Image quality with the mini-EXPLORER long axial field-of-view PET scanner (#2397)
E. Berg1, X. Zhang1, B. Patel1, M. Spriet2, J. Qi1, S. R. Cherry1
1 University of California, Davis, Biomedical Engineering, Davis, California, United States of America
Image quality was evaluated with the mini-EXPLORER long axial FOV scanner with respect to its large maximum acceptance angle (46 degrees). Reconstructed spatial resolution, image SNR, and contrast recovery (CRC) were measured with imaging phantoms, and lesion detection was evaluated in a canine cancer imaging study. Images were reconstructed using an OSEM algorithm that includes an accurate resolution model, normalization, and attenuation factors. Spatial resolution was measured using a Na-22 point source reconstructed in a warm background, and was 3 mm FWHM in all directions at the center of the FOV. Axial spatial resolution improved by 0.5 mm with a reduced acceptance angle of 14 degrees. CRC was evaluated using three sphere diameters (10, 15, and 20 mm) inside a 10 cm diameter cylinder with a 5:1 sphere-to-background contrast. CRC values were 46 +/- 1%, 63 +/- 1%, and 69 +/- 1% for 10 mm, 15 mm, and 20 mm spheres, respectively. Reducing the maximum acceptance angle to 14 degrees provided ~3% higher CRC, but with ~2-fold increase in standard deviation. Image SNR was measured with a 10 cm diameter uniform cylinder at two activity concentrations: 13 kBq/cc and 2.2 kBq/cc. SNR at the center of the FOV was ~ 1.7-fold higher than at ¼ axial FOV for both activity concentrations. Further, the relationship between noise equivalent count rate (NECR, measured from sinograms) and SNR was in reasonable agreement with the widely-used square root correlation. Lastly, excellent image quality was obtained in a canine whole-body FDG study, where the high sensitivity allowed detection of several small lesions throughout the patient. Lesion SNR was ~1.8-fold higher with the 46 degree acceptance angle vs. 14 degrees. These results demonstrate image noise reduction enabled by increased sensitivity with a wide acceptance angle, with minor trade-offs such as small degradation in axial spatial resolution and slightly lower CRC compared to a conventional, smaller acceptance angle.
Keywords: Total-body PET, Image quality, Lesion detection, Long axial field-of-view
Concrete realization of the whole gamma imaging concept (#3670)
E. Yoshida1, H. Tashima1, Y. Okumura2, M. Suga2, N. Kawachi3, K. Kamada4, K. Parodi5, T. Yamaya1, 2
1 National Institutes for Quantum and Radiological Science and Technology (QST), National Institute of Radiological Sciences (NIRS), Chiba, Japan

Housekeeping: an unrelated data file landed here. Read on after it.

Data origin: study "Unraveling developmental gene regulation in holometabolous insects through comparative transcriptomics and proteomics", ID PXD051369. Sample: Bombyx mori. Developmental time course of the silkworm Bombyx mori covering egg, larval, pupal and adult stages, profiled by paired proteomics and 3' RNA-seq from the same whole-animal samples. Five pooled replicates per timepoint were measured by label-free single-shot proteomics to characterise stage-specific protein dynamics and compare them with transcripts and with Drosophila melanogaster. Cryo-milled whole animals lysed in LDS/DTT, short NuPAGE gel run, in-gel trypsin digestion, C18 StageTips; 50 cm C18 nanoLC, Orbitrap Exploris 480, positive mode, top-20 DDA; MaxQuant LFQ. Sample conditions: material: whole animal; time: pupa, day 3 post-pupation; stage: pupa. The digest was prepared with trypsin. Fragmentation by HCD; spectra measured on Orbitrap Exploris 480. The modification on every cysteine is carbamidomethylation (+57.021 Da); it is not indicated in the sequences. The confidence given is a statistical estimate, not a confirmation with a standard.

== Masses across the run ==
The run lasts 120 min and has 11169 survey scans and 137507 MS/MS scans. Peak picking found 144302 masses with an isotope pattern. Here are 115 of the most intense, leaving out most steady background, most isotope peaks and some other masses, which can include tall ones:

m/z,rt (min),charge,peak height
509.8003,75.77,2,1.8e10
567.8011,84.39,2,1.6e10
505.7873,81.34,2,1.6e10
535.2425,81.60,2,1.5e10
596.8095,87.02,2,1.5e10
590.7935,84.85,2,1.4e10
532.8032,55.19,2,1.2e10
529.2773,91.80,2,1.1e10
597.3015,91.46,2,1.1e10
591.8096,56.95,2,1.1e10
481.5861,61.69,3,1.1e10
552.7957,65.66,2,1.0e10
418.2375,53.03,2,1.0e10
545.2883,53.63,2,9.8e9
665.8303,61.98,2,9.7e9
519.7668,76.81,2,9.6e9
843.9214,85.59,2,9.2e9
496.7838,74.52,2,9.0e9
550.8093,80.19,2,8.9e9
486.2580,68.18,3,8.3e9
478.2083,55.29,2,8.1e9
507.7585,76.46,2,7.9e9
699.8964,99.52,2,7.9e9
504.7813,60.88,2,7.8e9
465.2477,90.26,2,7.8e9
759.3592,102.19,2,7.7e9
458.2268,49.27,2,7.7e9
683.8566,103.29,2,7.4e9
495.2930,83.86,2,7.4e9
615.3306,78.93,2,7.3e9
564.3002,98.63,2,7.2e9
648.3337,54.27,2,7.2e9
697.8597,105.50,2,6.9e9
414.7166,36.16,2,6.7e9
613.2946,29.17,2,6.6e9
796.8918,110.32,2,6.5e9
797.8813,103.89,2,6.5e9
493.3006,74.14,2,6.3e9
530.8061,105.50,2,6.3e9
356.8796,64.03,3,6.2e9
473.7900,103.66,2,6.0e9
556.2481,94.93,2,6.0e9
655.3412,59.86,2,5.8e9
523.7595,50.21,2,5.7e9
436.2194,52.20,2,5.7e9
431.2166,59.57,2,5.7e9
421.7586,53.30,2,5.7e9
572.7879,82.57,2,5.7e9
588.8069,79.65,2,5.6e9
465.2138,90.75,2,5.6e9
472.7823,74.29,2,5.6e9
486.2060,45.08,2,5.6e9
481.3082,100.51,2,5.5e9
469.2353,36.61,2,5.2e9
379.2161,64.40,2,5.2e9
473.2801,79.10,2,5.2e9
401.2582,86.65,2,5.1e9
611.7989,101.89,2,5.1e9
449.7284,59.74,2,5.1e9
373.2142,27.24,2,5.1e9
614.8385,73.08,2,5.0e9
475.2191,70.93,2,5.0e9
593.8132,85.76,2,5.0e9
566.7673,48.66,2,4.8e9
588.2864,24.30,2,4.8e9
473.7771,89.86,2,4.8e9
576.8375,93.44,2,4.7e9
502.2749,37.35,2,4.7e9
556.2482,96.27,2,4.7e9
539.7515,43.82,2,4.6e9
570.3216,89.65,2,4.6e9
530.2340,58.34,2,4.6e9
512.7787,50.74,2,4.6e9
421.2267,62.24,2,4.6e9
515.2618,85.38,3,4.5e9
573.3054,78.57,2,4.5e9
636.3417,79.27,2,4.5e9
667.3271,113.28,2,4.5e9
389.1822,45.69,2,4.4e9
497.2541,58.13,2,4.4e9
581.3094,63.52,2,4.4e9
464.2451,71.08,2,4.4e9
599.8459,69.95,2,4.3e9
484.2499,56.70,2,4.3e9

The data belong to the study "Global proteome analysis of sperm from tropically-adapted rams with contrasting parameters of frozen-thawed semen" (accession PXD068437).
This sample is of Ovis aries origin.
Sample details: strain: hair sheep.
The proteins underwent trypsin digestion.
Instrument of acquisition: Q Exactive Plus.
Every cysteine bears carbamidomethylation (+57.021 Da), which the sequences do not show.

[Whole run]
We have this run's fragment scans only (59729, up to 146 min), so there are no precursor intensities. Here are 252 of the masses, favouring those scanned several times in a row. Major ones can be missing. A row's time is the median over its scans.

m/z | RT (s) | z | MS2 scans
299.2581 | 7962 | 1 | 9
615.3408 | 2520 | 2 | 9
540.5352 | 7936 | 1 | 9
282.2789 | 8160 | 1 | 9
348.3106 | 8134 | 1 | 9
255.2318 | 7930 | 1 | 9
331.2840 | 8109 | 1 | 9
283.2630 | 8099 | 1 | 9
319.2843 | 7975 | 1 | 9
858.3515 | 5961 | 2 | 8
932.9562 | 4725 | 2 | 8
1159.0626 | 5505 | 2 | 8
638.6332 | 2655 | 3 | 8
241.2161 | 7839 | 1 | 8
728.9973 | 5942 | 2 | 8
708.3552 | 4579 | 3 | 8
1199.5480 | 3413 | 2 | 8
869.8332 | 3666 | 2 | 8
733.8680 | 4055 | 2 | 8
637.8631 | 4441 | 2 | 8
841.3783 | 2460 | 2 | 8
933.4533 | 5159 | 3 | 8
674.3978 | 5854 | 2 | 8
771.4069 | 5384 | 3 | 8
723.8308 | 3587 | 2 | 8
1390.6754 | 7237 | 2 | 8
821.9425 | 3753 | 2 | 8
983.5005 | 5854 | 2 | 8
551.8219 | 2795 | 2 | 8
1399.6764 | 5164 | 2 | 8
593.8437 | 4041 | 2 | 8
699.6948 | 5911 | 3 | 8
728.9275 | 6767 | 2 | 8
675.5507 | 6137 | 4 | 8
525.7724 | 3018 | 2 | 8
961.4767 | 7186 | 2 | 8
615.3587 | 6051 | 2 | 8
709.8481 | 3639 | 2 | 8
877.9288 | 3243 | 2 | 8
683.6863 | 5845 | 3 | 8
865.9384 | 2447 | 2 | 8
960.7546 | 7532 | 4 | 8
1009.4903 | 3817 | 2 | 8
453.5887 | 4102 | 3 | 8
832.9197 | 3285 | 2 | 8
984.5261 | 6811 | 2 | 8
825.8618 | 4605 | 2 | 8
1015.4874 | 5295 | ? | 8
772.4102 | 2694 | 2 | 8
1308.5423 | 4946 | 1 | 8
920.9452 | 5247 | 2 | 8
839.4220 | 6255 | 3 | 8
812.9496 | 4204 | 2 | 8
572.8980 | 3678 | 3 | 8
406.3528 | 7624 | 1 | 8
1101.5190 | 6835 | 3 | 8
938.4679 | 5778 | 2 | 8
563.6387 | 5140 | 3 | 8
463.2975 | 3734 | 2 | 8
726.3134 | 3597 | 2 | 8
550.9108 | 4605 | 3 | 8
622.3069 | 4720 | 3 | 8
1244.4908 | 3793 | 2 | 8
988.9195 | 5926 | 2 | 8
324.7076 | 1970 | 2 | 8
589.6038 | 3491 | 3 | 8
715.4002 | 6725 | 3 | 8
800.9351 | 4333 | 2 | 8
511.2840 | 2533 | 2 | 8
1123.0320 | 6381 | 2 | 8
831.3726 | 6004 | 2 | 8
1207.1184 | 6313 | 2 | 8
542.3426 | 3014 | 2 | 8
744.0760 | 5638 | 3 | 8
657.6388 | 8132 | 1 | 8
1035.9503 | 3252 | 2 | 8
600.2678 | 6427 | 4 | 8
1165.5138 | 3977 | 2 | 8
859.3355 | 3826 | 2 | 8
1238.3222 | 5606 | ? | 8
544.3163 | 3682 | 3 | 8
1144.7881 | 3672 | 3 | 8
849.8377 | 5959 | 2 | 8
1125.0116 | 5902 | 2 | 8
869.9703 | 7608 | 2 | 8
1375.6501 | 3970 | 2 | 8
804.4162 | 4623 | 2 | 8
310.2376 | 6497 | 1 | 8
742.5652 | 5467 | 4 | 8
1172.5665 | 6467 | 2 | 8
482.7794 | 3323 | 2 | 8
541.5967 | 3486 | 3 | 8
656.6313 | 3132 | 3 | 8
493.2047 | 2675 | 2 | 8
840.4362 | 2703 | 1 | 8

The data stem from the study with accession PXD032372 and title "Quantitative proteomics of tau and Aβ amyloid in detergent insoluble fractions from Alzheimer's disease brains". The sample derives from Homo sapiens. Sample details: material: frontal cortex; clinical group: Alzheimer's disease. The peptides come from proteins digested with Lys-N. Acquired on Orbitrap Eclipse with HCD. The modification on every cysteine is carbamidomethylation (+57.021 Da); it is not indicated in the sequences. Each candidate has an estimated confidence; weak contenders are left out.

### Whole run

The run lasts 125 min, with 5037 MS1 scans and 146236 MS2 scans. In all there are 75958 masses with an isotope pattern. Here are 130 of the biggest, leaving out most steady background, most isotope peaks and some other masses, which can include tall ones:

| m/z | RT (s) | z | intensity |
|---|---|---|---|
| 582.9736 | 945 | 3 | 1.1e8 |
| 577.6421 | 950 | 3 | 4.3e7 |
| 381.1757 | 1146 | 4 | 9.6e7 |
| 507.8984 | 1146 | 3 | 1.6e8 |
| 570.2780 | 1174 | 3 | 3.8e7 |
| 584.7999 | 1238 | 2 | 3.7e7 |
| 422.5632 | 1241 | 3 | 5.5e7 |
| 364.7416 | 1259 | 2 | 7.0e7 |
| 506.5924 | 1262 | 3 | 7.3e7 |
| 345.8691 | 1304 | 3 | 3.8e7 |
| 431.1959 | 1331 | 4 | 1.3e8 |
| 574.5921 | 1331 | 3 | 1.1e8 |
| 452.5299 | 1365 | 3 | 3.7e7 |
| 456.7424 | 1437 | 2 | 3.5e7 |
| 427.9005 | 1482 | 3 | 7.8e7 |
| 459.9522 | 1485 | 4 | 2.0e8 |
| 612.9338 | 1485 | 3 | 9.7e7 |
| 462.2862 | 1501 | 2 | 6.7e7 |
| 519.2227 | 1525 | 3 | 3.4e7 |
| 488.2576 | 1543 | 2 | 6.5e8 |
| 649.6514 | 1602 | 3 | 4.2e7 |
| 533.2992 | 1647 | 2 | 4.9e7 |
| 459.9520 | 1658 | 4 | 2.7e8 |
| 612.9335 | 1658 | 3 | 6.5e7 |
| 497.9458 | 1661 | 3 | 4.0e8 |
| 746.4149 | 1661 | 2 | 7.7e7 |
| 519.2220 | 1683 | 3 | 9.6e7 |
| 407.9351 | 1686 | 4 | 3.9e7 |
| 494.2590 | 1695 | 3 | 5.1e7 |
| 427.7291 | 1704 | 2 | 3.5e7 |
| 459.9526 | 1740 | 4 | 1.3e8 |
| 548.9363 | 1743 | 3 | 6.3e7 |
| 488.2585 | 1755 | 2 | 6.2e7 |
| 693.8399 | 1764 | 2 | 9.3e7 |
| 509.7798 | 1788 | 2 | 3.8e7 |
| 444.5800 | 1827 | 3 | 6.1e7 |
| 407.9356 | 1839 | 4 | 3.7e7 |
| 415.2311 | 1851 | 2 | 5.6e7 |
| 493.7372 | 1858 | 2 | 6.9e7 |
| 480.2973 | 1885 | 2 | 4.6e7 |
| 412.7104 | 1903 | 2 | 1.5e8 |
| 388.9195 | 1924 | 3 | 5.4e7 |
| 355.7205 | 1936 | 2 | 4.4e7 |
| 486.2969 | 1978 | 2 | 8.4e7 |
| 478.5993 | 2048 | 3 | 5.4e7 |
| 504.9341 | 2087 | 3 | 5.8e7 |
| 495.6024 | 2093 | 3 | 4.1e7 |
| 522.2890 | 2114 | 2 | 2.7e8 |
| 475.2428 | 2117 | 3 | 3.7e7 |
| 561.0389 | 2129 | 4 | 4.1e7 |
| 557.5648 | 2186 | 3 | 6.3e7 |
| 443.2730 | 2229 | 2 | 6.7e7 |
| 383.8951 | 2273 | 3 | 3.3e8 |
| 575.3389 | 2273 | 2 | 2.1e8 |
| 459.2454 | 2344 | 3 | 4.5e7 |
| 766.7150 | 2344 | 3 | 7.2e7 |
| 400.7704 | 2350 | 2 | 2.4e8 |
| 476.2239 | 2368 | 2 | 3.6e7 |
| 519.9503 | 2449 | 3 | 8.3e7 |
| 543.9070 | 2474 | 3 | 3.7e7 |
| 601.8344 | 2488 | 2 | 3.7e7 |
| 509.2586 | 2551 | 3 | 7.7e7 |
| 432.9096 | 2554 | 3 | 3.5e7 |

PET is recognized as a successful method to pursue cancer diagnosis and molecular imaging. However, in order to meet emerging demands for widened imaging applications and super high-sensitivity imaging, we need to break through the principle of PET itself. In this paper, therefore, we propose a new concept of whole gamma imaging (WGI), which is a novel combination of PET and Compton imaging. An additional detector ring, which is used as the scatterer, is inserted in a conventional PET ring so that single gamma rays can be detected by the Compton imaging method. Therefore, in addition to Compton imaging (single-gamma mode), missing pairs of annihilation photons in PET, at least one of which is undetected, can be used for imaging (PET mode). Further large sensitivity gain can be expected for triple gamma emitters such as 44Sc, that emits a pair of 511 keV photons and a 1157 keV gamma ray almost at the same time (triple-gamma mode). In principle, only a single decay would be enough to localize the source position: (1) the coincidence detection of a pair of 511keV photons locates the source position along a line-of-response (LOR), and (2) the source position is identified as one of two intersection points of the LOR with a Compton cone after measuring the 1157 keV gamma ray. Using GEANT4, we simulated an “insert geometry”, in which a scatter ring (24 x 24 array of 1 x 1 x 6 mm3 GAGG crystals, 20 cm diameter and 5 cm long,) was inserted into a PET ring (16 x 16 x 4-DOI array of 2.9 x 2.9 x 7.5 mm3 GSOZ crystals, 66 cm diameter and 22 cm long). In the single-gamma mode, spatial resolution for the 511keV source obtained by 3D OSEM was 6.2 mm FWHM (center)-3.0 mm FWHM (8 cm off-center). In the triple-gamma mode, the position distribution of a 22Na point source projected on a line-of-response was 7.3 mm FWHM at the 5 cm off-center position without applying any image reconstruction. From the simulation results, we were able to develop the first prototype of the WGI system.